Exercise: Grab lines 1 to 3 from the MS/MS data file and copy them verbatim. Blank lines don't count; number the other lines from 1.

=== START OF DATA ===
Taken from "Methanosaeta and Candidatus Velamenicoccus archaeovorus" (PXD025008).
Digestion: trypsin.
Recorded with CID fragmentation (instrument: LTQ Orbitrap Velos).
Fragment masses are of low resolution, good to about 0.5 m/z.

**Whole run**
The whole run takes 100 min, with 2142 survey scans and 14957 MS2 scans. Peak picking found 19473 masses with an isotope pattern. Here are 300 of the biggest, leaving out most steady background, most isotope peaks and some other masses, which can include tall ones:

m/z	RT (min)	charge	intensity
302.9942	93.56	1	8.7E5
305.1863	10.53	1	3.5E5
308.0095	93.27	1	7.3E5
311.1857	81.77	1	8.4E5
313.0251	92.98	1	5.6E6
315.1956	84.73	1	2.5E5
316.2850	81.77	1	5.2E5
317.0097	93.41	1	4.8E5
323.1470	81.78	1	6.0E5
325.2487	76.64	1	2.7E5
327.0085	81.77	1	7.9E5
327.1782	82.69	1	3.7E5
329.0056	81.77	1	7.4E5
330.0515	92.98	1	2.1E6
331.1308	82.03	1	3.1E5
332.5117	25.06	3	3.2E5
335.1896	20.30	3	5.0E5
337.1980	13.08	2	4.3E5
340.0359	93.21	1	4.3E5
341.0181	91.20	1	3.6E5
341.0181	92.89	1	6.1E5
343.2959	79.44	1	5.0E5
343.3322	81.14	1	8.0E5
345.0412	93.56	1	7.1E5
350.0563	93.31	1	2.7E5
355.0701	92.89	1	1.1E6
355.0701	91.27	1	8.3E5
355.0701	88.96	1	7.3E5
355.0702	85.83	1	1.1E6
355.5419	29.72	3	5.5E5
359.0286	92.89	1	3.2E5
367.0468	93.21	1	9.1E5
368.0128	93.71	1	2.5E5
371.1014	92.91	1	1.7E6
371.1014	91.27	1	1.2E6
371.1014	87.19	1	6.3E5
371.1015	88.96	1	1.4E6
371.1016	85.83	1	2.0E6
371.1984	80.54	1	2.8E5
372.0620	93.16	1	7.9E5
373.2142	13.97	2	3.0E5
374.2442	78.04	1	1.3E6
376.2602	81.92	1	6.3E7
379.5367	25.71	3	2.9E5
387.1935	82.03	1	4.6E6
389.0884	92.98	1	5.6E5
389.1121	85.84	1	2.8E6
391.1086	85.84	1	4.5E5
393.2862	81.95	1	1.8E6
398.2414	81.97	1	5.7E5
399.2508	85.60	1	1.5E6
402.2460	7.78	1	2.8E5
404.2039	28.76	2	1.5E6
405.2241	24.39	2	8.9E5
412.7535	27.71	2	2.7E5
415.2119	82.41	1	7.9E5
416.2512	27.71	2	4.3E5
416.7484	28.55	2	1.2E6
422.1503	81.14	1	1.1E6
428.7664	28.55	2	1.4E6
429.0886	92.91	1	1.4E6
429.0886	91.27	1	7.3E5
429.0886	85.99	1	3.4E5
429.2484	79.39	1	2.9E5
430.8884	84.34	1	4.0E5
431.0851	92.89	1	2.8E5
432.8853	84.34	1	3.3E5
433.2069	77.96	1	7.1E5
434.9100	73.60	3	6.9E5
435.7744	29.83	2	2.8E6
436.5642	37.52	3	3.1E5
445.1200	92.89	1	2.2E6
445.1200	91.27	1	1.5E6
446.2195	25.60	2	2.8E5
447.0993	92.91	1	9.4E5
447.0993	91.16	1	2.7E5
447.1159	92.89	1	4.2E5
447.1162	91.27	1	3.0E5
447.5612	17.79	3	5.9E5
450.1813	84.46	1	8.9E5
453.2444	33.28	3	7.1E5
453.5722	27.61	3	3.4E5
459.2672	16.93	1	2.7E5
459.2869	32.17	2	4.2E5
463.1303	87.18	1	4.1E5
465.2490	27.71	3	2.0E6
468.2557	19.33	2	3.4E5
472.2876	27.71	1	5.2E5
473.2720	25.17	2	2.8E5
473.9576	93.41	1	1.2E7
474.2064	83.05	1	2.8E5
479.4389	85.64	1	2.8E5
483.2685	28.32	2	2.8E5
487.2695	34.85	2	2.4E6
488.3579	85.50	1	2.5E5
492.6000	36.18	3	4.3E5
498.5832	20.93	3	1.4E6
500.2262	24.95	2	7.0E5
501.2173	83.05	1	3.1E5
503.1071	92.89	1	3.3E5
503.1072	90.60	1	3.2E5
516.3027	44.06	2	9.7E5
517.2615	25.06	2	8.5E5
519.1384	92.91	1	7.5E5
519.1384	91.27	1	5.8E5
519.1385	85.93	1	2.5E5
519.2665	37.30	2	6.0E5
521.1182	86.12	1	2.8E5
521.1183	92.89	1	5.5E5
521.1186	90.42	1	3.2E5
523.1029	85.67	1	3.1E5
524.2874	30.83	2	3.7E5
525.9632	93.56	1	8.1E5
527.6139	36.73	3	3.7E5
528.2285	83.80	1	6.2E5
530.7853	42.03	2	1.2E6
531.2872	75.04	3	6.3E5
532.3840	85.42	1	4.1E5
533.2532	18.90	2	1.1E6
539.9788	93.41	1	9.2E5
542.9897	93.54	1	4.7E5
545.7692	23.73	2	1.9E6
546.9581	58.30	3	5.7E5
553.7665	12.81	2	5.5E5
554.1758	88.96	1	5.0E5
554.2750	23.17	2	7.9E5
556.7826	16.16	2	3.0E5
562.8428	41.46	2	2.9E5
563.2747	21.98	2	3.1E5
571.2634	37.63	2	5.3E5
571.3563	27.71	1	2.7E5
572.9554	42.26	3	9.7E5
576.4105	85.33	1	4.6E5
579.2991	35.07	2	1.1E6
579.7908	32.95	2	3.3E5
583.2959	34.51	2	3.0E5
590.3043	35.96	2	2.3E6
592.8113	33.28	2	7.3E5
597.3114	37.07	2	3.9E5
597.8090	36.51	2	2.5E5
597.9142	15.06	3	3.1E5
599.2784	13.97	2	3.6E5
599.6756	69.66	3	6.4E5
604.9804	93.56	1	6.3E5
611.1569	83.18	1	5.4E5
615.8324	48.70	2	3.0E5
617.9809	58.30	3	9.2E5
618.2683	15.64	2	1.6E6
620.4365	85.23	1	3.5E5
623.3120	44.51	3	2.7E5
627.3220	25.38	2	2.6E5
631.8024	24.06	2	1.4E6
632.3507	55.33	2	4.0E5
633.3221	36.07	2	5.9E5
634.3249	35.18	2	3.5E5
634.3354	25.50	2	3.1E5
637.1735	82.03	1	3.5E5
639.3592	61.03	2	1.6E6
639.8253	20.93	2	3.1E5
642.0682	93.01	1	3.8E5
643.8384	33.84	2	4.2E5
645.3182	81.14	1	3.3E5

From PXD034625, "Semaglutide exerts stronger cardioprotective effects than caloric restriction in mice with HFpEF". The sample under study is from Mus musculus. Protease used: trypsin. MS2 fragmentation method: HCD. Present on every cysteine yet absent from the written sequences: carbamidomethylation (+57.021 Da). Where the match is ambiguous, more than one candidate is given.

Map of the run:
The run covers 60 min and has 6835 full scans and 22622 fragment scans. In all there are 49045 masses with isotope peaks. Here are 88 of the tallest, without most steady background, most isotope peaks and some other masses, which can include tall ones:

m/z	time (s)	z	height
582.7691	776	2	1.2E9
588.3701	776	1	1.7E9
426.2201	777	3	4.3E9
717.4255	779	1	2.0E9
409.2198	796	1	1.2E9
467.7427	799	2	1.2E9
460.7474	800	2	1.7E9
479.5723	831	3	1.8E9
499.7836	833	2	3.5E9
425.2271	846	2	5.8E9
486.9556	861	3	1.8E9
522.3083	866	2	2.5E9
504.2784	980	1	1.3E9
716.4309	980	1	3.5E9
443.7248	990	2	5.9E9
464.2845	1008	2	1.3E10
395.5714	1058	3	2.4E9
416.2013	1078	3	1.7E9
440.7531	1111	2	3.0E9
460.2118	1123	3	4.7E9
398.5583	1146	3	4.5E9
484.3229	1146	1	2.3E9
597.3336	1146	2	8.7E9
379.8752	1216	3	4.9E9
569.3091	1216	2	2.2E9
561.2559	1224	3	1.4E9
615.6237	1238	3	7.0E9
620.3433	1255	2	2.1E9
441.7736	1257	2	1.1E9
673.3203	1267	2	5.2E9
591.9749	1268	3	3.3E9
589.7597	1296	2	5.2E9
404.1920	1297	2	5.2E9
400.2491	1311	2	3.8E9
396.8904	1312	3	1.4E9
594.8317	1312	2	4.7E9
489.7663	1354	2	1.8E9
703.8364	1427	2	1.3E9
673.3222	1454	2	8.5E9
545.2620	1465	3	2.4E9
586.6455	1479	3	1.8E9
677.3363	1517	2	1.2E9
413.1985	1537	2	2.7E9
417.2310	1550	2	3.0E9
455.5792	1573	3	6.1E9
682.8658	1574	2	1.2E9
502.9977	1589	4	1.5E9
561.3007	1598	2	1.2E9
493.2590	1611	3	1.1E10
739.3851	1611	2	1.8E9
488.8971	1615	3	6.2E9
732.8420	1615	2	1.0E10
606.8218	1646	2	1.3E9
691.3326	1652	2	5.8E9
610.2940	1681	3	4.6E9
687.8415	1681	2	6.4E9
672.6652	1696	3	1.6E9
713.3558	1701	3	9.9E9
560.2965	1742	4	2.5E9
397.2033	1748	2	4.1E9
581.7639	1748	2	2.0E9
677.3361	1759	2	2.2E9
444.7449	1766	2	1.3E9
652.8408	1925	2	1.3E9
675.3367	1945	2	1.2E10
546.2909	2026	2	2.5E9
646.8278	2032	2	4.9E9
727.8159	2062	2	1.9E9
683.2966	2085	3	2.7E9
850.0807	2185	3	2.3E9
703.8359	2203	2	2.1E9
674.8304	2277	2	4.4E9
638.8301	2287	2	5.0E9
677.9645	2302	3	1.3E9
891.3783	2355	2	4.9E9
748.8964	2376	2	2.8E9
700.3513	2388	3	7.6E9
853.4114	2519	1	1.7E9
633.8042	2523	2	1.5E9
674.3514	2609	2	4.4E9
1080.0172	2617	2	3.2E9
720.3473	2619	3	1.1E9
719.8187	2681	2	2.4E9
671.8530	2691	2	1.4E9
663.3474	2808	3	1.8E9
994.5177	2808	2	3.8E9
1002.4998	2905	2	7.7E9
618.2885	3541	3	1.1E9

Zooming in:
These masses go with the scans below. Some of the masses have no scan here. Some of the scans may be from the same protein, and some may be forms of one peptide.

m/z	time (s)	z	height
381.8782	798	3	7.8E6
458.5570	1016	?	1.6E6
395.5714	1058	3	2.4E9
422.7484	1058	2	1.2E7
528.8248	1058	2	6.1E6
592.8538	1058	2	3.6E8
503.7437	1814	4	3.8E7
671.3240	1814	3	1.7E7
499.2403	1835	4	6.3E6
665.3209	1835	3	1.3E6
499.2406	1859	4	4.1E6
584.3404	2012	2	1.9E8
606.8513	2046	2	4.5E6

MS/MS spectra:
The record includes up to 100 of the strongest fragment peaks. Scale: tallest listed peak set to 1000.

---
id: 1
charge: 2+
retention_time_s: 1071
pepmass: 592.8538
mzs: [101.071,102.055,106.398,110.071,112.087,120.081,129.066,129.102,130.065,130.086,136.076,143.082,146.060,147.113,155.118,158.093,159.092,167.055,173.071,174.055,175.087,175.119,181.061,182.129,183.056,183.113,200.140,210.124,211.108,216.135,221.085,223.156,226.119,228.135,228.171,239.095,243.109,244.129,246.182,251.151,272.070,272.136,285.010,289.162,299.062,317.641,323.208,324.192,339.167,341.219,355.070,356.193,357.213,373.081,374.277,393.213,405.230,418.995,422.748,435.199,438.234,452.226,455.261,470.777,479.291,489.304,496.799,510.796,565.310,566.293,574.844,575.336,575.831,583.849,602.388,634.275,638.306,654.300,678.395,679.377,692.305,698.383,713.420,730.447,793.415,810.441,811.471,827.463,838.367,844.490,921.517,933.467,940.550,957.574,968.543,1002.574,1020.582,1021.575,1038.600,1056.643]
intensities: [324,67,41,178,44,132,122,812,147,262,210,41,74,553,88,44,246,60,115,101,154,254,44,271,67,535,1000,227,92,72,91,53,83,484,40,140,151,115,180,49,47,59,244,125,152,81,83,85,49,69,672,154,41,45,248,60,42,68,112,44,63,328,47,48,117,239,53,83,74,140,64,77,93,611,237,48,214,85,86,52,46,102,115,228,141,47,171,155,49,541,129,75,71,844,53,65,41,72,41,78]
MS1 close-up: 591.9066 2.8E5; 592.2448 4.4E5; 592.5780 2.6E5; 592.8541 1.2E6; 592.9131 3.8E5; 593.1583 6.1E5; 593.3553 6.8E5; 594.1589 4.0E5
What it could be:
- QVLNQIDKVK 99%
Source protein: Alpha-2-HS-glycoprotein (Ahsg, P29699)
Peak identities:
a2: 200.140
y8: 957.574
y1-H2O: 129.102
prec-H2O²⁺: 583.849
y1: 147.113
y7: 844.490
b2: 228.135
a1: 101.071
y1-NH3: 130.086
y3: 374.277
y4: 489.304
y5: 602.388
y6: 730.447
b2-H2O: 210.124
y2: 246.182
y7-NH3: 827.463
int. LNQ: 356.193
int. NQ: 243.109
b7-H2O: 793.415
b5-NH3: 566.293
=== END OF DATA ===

Taken from "Methanosaeta and Candidatus Velamenicoccus archaeovorus" (PXD025008).
Digestion: trypsin.
Recorded with CID fragmentation (instrument: LTQ Orbitrap Velos).